How’d He Do It? The problem with including the Bourne franchise is that Jason never actually takes out any of the so-called top bad guys, because he wants to change and live a normal life, or “Marie wouldn’t want me to” or something like that. Like, in The Bourne Identity, instead of killing Conklin, Bourne walked away and forced Abbott to call in the hit. Or in The Bourne Supremacy, he had that insane car chase with Kirill, and then he ended it like, “Aw, I’m not gonna kill you, Russian bro.” However, because I am constantly forced to defend this franchise, I’m including Bourne’s field scene with Clive Owen from The Bourne Identity, because it’s pretty rad.

16) Shoot ‘Em Up

The Hitman: Mr. Smith

How’d He Do It? At least I think he was a hitman. Otherwise, he was just a dude who was really good at slaughtering actual hitmen and thugs in hilariously bizarre action sequences. Ultimately, Smith had to kill the incredibly angry Karl Hertz (Paul Giamatti) in an even more bizarre shootout, in which Smith had to use his actual hand as a gun. I’m no expert of biology or the physics of firearms and whatnot, but I have to imagine that only an expert could pull off such a ridiculous move. Smith even gets a cheap bonus point for trying to take his guy out with a clever catchphrase.

15) Pulp Fiction

The Hitman: Butch Coolidge, kind of

How’d He Do It? In this case, because I can’t write about hitman movie comeuppances without mentioning Pulp Fiction, I will argue that Butch (Bruce Willis) became a killer the moment that he decided to turn on Marsellus Wallace and incur the wrath of his hitmen. Does that work? Probably not, but that has never stopped me before. Anyway, poor Vincent. Sure, he was a junkie and a killer, but we had a soft spot for him because he showed heart by saving Mia Wallace’s life, and even though he blew Marvin’s brains all over the back of the car, he made a fun team with Jules. He sort of deserved better than being shot dead with his own gun right after he got off the shitter.

14) The Boondock Saints

The Hitmen: Connor and Murphy MacManus

How’d They Do It? Beloved favorites of action fan bros everywhere, the Saints fulfilled their God-given destinies by eventually teaming up with Il Duce – their dad, if you can believe it! – to circumvent local and federal law enforcement and assassinate Papa Joe in a courtroom. All they had to do was hone their skills as bar room brawlers, purchase some black market weapons and quickly learn how to shoot their guns better than a bunch of professional Russian hired guns, as well as their hitman father, who presumably had significantly more training and success. It’s a real rags-to-rich-in-ammunition story.

13) Wanted

The Hitman: Wesley Gibson

How’d He Do It? After Wesley was trained to become a better killer than his father by the assassins of the Fraternity, he learned that Sloan had been lying to him the whole time, which sucks considering he was tricked into murdering his own father. Whoops! Using his rage and newfound superhuman abilities to curve bullets and see things in slow motion, Wesley invaded the Fraternity’s headquarters to attempt to kill Sloan, as well as the rest of the cool hitmen with the awesome nicknames. He basically failed, since Fox actually killed most of the real assassins and herself for him, and Sloan escaped. However, Sloan was really bad at being a mastermind, because he thought that Wesley would actually return to his crappy office job, and that led to him being popped in the dome by a magic bullet.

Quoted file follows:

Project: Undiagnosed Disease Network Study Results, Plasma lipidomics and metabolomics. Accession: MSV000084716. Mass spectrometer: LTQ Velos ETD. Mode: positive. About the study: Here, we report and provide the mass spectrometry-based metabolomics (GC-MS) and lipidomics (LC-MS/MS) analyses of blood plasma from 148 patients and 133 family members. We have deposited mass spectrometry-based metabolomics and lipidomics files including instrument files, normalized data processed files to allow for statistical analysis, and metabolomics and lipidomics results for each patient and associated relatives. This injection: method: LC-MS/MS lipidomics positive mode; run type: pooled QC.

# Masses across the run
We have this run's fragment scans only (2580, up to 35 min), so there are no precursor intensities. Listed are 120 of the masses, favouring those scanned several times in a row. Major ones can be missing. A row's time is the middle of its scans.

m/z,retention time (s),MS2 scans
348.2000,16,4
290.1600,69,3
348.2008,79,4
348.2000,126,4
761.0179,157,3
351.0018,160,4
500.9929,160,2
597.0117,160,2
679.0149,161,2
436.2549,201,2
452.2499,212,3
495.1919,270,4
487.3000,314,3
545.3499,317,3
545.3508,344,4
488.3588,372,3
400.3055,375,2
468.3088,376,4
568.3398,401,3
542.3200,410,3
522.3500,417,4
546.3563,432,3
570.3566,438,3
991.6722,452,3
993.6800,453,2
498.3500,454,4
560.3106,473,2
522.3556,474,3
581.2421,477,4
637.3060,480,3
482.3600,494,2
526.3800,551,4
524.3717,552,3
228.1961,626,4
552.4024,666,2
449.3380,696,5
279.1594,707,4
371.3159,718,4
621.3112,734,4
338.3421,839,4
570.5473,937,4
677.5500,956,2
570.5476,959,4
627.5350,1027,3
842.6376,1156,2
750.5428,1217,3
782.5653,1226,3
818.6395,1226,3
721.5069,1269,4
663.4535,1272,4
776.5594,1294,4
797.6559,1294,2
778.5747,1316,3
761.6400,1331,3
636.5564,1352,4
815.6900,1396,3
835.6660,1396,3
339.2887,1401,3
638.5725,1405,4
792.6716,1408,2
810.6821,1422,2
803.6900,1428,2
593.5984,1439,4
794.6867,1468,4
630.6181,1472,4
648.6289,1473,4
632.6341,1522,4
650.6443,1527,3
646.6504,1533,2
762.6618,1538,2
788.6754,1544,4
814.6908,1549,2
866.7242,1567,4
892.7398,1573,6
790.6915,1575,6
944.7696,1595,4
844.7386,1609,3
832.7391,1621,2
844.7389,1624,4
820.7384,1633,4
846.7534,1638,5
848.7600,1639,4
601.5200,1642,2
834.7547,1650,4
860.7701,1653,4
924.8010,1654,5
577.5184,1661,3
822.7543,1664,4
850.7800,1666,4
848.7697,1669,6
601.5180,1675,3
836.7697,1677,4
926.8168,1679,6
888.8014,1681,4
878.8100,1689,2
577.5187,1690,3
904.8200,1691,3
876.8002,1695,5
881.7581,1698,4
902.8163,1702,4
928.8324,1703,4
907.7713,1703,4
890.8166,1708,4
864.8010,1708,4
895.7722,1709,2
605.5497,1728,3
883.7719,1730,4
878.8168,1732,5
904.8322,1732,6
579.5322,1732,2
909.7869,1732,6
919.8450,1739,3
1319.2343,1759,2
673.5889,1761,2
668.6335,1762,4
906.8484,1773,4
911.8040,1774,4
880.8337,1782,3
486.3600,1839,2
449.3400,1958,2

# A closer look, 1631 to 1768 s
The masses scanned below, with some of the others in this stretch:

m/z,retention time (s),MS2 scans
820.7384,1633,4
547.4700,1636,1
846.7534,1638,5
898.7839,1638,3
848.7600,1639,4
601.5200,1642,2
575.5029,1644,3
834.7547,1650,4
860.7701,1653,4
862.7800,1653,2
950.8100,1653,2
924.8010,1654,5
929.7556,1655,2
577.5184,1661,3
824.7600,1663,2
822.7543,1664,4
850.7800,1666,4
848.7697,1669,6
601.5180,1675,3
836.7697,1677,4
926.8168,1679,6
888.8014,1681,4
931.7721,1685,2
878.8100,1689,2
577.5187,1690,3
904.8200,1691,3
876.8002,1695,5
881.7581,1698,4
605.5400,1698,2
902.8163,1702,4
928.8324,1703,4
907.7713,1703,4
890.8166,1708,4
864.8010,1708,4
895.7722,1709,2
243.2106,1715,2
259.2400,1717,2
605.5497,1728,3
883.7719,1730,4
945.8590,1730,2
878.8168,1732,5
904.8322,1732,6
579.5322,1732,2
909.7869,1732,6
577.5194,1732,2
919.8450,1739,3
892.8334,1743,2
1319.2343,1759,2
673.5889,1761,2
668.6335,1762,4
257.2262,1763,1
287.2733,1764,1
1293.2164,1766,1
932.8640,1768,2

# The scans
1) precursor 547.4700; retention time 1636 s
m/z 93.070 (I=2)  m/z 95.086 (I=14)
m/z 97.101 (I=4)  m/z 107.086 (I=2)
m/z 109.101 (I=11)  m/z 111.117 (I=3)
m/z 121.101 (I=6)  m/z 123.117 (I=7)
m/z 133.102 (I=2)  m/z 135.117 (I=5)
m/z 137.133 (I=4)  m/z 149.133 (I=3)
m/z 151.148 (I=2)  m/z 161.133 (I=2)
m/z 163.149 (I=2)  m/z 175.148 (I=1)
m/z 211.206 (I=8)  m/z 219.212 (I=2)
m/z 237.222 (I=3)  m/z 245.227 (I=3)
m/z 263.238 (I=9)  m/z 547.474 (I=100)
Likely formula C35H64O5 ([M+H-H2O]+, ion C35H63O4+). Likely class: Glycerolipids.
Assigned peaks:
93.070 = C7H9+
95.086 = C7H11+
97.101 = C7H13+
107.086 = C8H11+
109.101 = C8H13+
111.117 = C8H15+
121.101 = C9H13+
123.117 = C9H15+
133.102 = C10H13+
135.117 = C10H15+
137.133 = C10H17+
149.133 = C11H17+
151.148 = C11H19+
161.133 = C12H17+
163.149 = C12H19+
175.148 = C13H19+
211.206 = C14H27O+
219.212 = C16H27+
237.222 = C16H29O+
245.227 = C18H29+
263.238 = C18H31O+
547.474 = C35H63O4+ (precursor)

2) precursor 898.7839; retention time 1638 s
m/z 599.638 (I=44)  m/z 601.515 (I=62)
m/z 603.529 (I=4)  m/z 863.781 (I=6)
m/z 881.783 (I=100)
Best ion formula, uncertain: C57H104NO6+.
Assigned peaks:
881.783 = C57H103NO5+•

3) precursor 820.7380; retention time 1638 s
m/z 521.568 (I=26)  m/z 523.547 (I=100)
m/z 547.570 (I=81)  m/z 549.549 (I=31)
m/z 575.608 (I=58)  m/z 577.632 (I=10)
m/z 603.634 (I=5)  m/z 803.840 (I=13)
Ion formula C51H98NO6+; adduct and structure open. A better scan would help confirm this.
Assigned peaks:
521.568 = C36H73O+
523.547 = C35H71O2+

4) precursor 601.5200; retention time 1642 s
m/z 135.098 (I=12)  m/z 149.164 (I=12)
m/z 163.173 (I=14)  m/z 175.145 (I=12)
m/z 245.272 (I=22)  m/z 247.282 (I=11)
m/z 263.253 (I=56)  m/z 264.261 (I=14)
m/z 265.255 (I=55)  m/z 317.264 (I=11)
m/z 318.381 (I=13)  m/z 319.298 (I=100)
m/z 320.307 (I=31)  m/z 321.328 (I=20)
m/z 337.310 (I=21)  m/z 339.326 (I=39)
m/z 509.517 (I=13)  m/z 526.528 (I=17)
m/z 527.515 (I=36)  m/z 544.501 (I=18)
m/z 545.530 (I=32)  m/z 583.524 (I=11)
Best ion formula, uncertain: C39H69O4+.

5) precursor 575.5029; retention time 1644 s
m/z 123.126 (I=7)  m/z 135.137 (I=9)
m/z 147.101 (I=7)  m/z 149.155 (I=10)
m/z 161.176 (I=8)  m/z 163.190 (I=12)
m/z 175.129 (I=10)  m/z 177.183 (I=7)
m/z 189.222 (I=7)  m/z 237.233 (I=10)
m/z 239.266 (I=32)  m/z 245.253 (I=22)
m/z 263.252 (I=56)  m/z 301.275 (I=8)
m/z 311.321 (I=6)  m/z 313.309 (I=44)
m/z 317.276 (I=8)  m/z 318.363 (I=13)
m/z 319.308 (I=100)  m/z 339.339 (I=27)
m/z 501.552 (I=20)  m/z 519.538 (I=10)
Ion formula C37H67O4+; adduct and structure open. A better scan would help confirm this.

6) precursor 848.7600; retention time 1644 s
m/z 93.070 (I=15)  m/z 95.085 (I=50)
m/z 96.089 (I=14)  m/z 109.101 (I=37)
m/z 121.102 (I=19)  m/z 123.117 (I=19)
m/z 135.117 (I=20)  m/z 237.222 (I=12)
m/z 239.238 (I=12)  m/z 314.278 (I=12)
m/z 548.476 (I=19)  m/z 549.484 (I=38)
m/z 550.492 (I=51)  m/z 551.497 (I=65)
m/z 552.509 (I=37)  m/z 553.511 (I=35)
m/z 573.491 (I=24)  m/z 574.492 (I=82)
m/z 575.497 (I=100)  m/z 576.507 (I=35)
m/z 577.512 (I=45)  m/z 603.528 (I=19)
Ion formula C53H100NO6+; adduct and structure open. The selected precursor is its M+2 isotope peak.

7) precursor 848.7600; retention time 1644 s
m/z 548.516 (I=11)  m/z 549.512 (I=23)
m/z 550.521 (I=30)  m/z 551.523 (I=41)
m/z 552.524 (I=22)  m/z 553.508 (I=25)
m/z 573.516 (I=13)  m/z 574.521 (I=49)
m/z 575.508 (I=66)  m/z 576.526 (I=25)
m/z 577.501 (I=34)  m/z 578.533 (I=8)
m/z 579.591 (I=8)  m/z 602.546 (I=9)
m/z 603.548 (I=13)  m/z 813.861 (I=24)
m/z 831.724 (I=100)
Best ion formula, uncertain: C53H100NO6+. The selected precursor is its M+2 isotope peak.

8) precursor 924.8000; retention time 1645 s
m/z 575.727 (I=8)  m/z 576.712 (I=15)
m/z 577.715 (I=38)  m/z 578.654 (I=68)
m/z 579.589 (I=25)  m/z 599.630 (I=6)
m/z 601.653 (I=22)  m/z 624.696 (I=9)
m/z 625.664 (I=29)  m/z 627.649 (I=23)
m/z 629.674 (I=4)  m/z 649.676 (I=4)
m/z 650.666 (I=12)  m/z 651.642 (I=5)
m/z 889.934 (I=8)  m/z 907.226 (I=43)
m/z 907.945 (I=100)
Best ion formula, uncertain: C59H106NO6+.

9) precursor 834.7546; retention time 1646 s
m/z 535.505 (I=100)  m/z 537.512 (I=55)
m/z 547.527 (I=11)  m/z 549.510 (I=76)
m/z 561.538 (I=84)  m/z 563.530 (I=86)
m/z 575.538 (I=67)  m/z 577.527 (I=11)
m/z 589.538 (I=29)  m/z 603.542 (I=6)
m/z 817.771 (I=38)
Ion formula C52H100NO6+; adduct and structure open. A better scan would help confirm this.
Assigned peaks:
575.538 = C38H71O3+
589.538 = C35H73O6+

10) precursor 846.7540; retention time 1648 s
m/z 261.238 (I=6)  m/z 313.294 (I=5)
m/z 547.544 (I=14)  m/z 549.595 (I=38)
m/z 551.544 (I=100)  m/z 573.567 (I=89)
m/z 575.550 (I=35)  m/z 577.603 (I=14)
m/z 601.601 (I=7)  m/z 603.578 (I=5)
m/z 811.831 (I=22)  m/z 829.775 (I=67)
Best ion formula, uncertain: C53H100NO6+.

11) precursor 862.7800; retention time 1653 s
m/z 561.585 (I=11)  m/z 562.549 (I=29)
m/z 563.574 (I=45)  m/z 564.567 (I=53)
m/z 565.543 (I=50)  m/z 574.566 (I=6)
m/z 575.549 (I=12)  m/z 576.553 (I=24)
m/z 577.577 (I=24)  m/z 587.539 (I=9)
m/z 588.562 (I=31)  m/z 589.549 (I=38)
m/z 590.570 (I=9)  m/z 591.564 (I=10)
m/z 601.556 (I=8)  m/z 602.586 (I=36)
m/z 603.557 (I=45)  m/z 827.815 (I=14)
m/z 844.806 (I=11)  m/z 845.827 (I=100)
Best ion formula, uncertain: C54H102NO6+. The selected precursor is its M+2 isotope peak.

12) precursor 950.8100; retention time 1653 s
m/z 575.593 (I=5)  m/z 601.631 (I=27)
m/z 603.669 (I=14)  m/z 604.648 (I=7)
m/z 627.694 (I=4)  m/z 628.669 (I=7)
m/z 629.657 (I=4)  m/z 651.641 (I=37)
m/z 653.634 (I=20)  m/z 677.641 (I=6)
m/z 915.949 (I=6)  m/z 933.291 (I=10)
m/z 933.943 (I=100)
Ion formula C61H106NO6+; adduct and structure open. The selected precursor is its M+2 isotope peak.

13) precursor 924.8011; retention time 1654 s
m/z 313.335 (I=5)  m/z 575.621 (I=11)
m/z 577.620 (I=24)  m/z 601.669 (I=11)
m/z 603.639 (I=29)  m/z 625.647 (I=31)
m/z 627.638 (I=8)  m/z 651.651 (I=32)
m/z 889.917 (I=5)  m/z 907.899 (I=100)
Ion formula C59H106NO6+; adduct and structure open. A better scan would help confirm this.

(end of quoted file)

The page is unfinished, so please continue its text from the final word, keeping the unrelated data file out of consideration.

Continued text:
12) Lucky Number Slevin

The Hitman: Slevin

How’d He Do It? I don’t know whether to call this one underrated or a guilty pleasure, because it’s not the worst movie of its kind, but it definitely tried a little too hard. Regardless, Slevin (squinty Josh Hartnett) designed the ultimate revenge game on the city’s top two mob bosses, played very well by Ben Kingsley and Morgan Freeman (this list’s first two-timer!), as he was raised by the man who should have killed him, Mr. Goodkat (Bruce Willis). Since everyone loves a story about a kid who grows up to get clever revenge on the people who killed his parents over his father’s gambling debt, watching The Boss and The Rabbi suffocate to death, as well as Stanley Tucci’s cop’s demise, was sort of bittersweet.

11) The Mechanic

The Hitman: Arthur Bishop

How’d He Do It? There’s a debate to be had here about the sanctity of original films and the creative liberties of remakes, considering the 1972 version of The Mechanic, starring Charles Bronson, had both of the hitmen dying in the end, while only one met his maker in the 2011 version with Jason Statham. I like the ’72 version’s story better, though, because as much as I like to see the main character walk away at the end, these aren’t heroes. Bishop was a bad, bad man in both versions, but what made the ’72 ending so interesting was the revelation (very poorly acted by Jan Michael Vincent, I might add) that Steve had no clue that Arthur killed his dad. Steve just wanted to be a killer, and he’d prove it by taking out the company’s top guy. It’s a tale of two endings, as Bronson’s Bishop got what he deserved, while Statham’s Bishop walked away as the better and smarter killer. I’ll take the ’72 version for justice served.

Also, I love how quickly the ’72 version ends. It’s just, “Bang, your dead,” explosion and then credits. Nobody f*cked around with the little stuff back then.